Miracle. All of it.


Notes:

  • Photographer Megan Loeks made this photograph during bath time that was joined by a curious feline onlooker. (National Geographic, August 2, 2019)
  • Post Inspired by: Sometimes, in the afternoons, I would get into bed with her for a nap, and she would lie beside me drinking her bottle, her eyes fixed in fascination on my body. A preliminary wave of sleep would roll warmly over us. I could feel us falling together through the bright constellations of our thoughts. Even as I crossed the line into sleep I felt her cross it too; I felt her go to sleep just as when I was a child I used to feel snow falling outside my window. Later I would open my eyes to find her sleeping head on my stomach, her body curled as if in homecoming around my side, and I would lie very still, knowing that if I moved she would wake.~ Rachel Cusk, ”A Life’s Work: On Becoming a Mother
  • Post title Inspired by Albert Einstein’s quote: “There are only two ways to live your life. One is as though nothing is a miracle. The other is as though everything is a miracle.”

#1, and belongs there.

“Where is it written that a working-class widow’s daughter should to go college?” one of my uncles said to her, drinking coffee at our kitchen table on a Saturday morning in my senior year in high school.

“Here it is written,” she had replied, tapping the table hard with her middle finger. “Right here it is written. The girl goes to college.”

“Why?” he had pursued.

“Because I say so.”

“But why? What do you think will come of it?”

“I don’t know. I only know she’s clever, she deserves an education, and she’s going to get one. This is America. The girls are not cows in the field only waiting for a bull to mate with.”

I stared at her. Where had that come from?

~ Vivian Gornick, Fierce Attachments: A Memoir 


Notes:

Miracle. All of it.

Some transfer of significance has occurred: I feel it, feel the air move, feel time begin to pour down a new tributary. The world adjusts itself. The doctors hold the baby up over the screen so that I can see her. She is livid and blue and her face is a rictus of shock and fear. I recognise her immediately from the scan. Only I knew the secret of her tranquillity, the floating world of her gestation. She is borne off to the far side of the room, away from me, and as if she were a light I fall deeper into shadow the further away she goes. The midwives crowd around her. I lose sight of her but her cries reach me like messages. Presently she emerges clothed and wrapped in a blanket. Her father takes her and holds her. His offers of friendship must suffice, must compensate for her lack of proper passage, for the clock of experience has started ticking and won’t wait for me. Her life has begun.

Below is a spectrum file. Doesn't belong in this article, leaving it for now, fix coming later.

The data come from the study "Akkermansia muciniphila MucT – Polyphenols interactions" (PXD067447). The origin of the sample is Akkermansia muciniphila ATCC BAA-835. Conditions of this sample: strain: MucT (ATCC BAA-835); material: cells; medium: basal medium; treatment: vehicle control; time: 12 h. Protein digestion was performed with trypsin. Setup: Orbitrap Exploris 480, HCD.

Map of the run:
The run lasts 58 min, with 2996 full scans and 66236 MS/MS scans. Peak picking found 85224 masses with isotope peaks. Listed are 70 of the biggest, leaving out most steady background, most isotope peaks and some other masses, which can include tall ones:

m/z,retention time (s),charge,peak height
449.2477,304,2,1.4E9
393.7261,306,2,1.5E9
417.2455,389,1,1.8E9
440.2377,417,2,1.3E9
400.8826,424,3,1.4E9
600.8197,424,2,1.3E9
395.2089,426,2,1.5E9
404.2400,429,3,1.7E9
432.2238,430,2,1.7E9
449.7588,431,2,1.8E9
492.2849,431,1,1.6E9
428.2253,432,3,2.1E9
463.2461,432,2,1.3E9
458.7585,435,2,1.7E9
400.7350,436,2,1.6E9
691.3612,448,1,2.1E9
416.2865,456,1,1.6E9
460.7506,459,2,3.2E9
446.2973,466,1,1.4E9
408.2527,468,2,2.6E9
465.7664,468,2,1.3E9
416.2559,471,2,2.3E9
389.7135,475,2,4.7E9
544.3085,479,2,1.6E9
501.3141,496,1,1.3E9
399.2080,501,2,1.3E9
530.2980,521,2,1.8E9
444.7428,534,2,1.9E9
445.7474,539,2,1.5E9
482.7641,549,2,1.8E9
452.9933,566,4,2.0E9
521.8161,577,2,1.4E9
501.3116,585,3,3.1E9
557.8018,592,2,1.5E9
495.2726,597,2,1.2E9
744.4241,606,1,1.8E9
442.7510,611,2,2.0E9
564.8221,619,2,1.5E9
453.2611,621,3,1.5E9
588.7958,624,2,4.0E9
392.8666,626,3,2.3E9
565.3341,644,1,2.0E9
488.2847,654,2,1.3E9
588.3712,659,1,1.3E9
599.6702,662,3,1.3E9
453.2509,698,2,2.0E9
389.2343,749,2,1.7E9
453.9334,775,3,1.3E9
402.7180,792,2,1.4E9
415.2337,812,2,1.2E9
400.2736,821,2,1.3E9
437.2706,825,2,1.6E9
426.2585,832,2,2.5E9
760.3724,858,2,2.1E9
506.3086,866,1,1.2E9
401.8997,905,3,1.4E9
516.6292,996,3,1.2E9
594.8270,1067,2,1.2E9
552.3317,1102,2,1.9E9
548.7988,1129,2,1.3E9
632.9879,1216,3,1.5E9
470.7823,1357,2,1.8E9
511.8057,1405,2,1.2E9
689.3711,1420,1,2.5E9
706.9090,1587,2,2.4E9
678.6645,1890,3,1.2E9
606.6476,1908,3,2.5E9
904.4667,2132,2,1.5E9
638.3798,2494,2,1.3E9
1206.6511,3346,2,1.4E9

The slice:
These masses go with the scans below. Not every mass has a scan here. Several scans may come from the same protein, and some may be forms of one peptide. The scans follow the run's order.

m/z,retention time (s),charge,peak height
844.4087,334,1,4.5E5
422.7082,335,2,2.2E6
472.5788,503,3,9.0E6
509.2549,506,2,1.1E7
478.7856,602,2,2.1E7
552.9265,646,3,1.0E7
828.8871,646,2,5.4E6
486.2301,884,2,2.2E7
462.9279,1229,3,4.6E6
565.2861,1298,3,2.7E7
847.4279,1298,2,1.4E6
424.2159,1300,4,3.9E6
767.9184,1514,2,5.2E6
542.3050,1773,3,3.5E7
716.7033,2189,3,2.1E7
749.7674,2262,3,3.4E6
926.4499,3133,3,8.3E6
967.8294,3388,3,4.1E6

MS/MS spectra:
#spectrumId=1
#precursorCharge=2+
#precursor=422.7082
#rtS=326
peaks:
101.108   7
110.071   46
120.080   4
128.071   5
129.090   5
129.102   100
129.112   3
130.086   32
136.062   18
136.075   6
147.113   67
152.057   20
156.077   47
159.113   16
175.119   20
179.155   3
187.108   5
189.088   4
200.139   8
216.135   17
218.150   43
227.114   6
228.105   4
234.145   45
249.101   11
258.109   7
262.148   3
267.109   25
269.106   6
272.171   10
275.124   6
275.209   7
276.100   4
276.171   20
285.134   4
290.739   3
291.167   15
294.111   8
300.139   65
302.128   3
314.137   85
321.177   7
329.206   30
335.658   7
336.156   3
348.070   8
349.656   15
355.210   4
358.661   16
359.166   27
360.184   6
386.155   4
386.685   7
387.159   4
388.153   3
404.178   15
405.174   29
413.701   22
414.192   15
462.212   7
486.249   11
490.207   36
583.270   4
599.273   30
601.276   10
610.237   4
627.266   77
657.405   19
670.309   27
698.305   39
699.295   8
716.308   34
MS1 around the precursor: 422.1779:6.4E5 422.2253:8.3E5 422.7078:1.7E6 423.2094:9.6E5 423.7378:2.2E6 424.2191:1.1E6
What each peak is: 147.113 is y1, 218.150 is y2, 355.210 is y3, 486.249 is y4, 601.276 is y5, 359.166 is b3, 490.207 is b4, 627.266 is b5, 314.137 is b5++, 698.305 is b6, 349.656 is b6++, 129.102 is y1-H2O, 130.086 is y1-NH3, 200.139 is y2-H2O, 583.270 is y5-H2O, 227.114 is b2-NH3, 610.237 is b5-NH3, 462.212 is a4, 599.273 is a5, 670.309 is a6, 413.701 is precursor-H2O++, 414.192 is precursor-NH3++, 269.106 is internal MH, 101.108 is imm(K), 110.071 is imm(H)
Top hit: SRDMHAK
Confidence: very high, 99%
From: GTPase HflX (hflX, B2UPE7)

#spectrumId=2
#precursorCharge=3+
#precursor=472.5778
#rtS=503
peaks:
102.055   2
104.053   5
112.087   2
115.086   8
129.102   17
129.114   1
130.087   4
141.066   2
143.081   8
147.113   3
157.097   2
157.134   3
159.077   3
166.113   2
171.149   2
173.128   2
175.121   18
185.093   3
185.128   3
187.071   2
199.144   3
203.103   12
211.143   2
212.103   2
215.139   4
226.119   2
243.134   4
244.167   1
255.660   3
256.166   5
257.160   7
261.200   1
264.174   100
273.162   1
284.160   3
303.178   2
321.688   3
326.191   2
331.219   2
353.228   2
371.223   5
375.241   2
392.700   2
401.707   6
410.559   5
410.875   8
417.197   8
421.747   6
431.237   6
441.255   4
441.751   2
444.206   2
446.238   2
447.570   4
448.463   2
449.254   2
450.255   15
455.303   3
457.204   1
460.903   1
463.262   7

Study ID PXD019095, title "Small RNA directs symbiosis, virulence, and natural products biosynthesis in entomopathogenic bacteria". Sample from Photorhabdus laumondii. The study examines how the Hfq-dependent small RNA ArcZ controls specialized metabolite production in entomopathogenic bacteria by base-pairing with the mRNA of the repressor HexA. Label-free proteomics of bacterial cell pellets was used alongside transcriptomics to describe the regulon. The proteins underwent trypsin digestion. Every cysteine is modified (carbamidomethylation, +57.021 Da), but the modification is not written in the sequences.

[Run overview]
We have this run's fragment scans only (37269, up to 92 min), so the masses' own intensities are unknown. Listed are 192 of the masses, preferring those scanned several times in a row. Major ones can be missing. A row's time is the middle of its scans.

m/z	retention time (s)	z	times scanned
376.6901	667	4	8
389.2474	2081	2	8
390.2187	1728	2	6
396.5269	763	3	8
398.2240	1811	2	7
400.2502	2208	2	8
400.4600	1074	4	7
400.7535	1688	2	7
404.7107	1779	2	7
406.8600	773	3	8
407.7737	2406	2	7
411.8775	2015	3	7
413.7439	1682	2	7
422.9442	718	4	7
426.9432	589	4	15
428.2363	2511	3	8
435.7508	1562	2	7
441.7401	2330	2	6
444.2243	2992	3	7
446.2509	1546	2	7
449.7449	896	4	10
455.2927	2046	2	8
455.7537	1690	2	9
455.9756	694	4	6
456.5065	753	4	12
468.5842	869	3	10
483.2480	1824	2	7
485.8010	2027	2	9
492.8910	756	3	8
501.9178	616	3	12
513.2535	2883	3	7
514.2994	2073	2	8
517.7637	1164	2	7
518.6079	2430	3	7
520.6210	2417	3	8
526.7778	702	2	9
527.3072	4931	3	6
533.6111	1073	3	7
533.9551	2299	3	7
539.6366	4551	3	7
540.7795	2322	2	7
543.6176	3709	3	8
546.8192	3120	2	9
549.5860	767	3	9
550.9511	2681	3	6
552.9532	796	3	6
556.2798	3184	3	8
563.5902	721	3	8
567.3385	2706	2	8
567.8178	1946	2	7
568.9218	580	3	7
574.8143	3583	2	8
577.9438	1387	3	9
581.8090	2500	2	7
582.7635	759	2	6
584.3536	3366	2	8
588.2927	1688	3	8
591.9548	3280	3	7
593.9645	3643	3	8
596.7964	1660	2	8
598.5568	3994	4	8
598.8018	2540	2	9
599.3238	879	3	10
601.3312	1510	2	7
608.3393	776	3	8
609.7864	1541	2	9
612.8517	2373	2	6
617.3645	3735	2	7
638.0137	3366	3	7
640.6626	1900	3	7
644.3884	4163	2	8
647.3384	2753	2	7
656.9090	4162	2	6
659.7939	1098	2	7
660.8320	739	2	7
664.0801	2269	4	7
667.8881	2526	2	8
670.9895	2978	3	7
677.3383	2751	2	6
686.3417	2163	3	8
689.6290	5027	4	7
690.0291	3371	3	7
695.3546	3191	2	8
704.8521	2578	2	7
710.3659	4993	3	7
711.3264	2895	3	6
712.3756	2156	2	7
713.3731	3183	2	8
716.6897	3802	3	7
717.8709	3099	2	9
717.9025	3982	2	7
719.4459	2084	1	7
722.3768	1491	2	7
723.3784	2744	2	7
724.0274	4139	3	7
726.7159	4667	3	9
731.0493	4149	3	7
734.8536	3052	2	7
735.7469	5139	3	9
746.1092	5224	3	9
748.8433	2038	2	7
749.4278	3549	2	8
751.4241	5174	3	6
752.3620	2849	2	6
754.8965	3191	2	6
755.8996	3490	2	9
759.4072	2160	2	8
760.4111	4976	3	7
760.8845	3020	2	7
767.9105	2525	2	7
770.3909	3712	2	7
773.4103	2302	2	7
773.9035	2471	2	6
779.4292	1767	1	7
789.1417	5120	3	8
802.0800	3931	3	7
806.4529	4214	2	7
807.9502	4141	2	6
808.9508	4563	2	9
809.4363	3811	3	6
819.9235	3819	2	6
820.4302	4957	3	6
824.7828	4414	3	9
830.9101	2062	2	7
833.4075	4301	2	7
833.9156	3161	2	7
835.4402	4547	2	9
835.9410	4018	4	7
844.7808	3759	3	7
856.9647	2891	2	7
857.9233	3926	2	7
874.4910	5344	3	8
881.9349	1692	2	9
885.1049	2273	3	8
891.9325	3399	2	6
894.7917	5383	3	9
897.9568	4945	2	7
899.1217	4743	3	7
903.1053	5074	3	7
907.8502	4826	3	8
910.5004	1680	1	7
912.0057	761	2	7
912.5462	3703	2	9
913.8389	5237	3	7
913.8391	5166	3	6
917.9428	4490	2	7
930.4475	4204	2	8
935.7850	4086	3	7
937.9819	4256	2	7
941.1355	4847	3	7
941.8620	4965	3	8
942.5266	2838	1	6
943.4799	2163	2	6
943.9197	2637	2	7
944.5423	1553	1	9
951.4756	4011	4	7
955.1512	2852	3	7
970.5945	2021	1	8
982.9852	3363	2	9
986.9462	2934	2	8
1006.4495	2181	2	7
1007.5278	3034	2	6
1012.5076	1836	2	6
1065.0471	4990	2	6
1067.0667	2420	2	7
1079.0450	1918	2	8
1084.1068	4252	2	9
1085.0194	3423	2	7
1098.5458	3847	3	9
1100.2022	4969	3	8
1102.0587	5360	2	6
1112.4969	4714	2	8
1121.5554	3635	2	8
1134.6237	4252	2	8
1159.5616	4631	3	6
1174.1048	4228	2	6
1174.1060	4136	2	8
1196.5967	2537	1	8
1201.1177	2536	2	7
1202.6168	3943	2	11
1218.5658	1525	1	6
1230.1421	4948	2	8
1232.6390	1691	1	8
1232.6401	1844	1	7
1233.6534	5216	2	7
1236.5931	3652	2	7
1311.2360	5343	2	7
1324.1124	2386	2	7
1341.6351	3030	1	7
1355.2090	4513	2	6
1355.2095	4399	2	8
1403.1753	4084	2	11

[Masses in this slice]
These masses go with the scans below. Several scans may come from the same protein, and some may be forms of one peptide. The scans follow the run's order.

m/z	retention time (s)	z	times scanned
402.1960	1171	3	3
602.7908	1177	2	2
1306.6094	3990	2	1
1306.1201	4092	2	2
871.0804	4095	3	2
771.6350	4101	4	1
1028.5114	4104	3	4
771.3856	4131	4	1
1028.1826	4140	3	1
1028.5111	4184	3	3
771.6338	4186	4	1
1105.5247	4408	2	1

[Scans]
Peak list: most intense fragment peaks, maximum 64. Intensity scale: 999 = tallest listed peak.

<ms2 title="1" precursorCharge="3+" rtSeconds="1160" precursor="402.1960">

~ Rachel Cusk, ”A Life’s Work: On Becoming a Mother


Notes:

  • Rachel Cusk’s book was named #16 in The 50 Best Memoirs of the Past 50 Years by the The New York Times (June 26, 2019)
  • Post inspired by: “The boys don’t wear mittens anymore. Their feet are much bigger than mine… But I still miss their baby feet, and their patter, and the piffle of childhood. I reel at a baby’s cry. I swoon at strollers. I don’t understand why all the love songs aren’t about babies. ~ Jill Lepore, “The Lingering of Loss” in The New Yorker (July 1, 2019) (Thank you Sawsan)
  • Post title Inspired by Albert Einstein’s quote: “There are only two ways to live your life. One is as though nothing is a miracle. The other is as though everything is a miracle.”
  • Photo – Hand-in-Hand by J’ ose

when the house is finally quiet

Someone is always home sick: chicken pox, strep throat, another chicken pox, stomach flu…Baby Bliss sits on her hip. It is only later that week, perhaps, when the house is finally quiet, the dishwasher humming in the downstairs dark, her husband not yet home, and upstairs the kids are asleep or at least pretending. When she is finally in the soft light of her own bedroom with her hair brushed and her face clean, sinking into the down pillows with something to read, she arrives in a moment that is her own and not in relation to anything else—not a carpool, a nursing infant, nor a man she loves. She is self-contained, not only a woman but the sole measure of her own life.

~ Sarah McColl, “Joy Enough: A Memoir.” (January, 2019)

 


Notes:

Joy Enough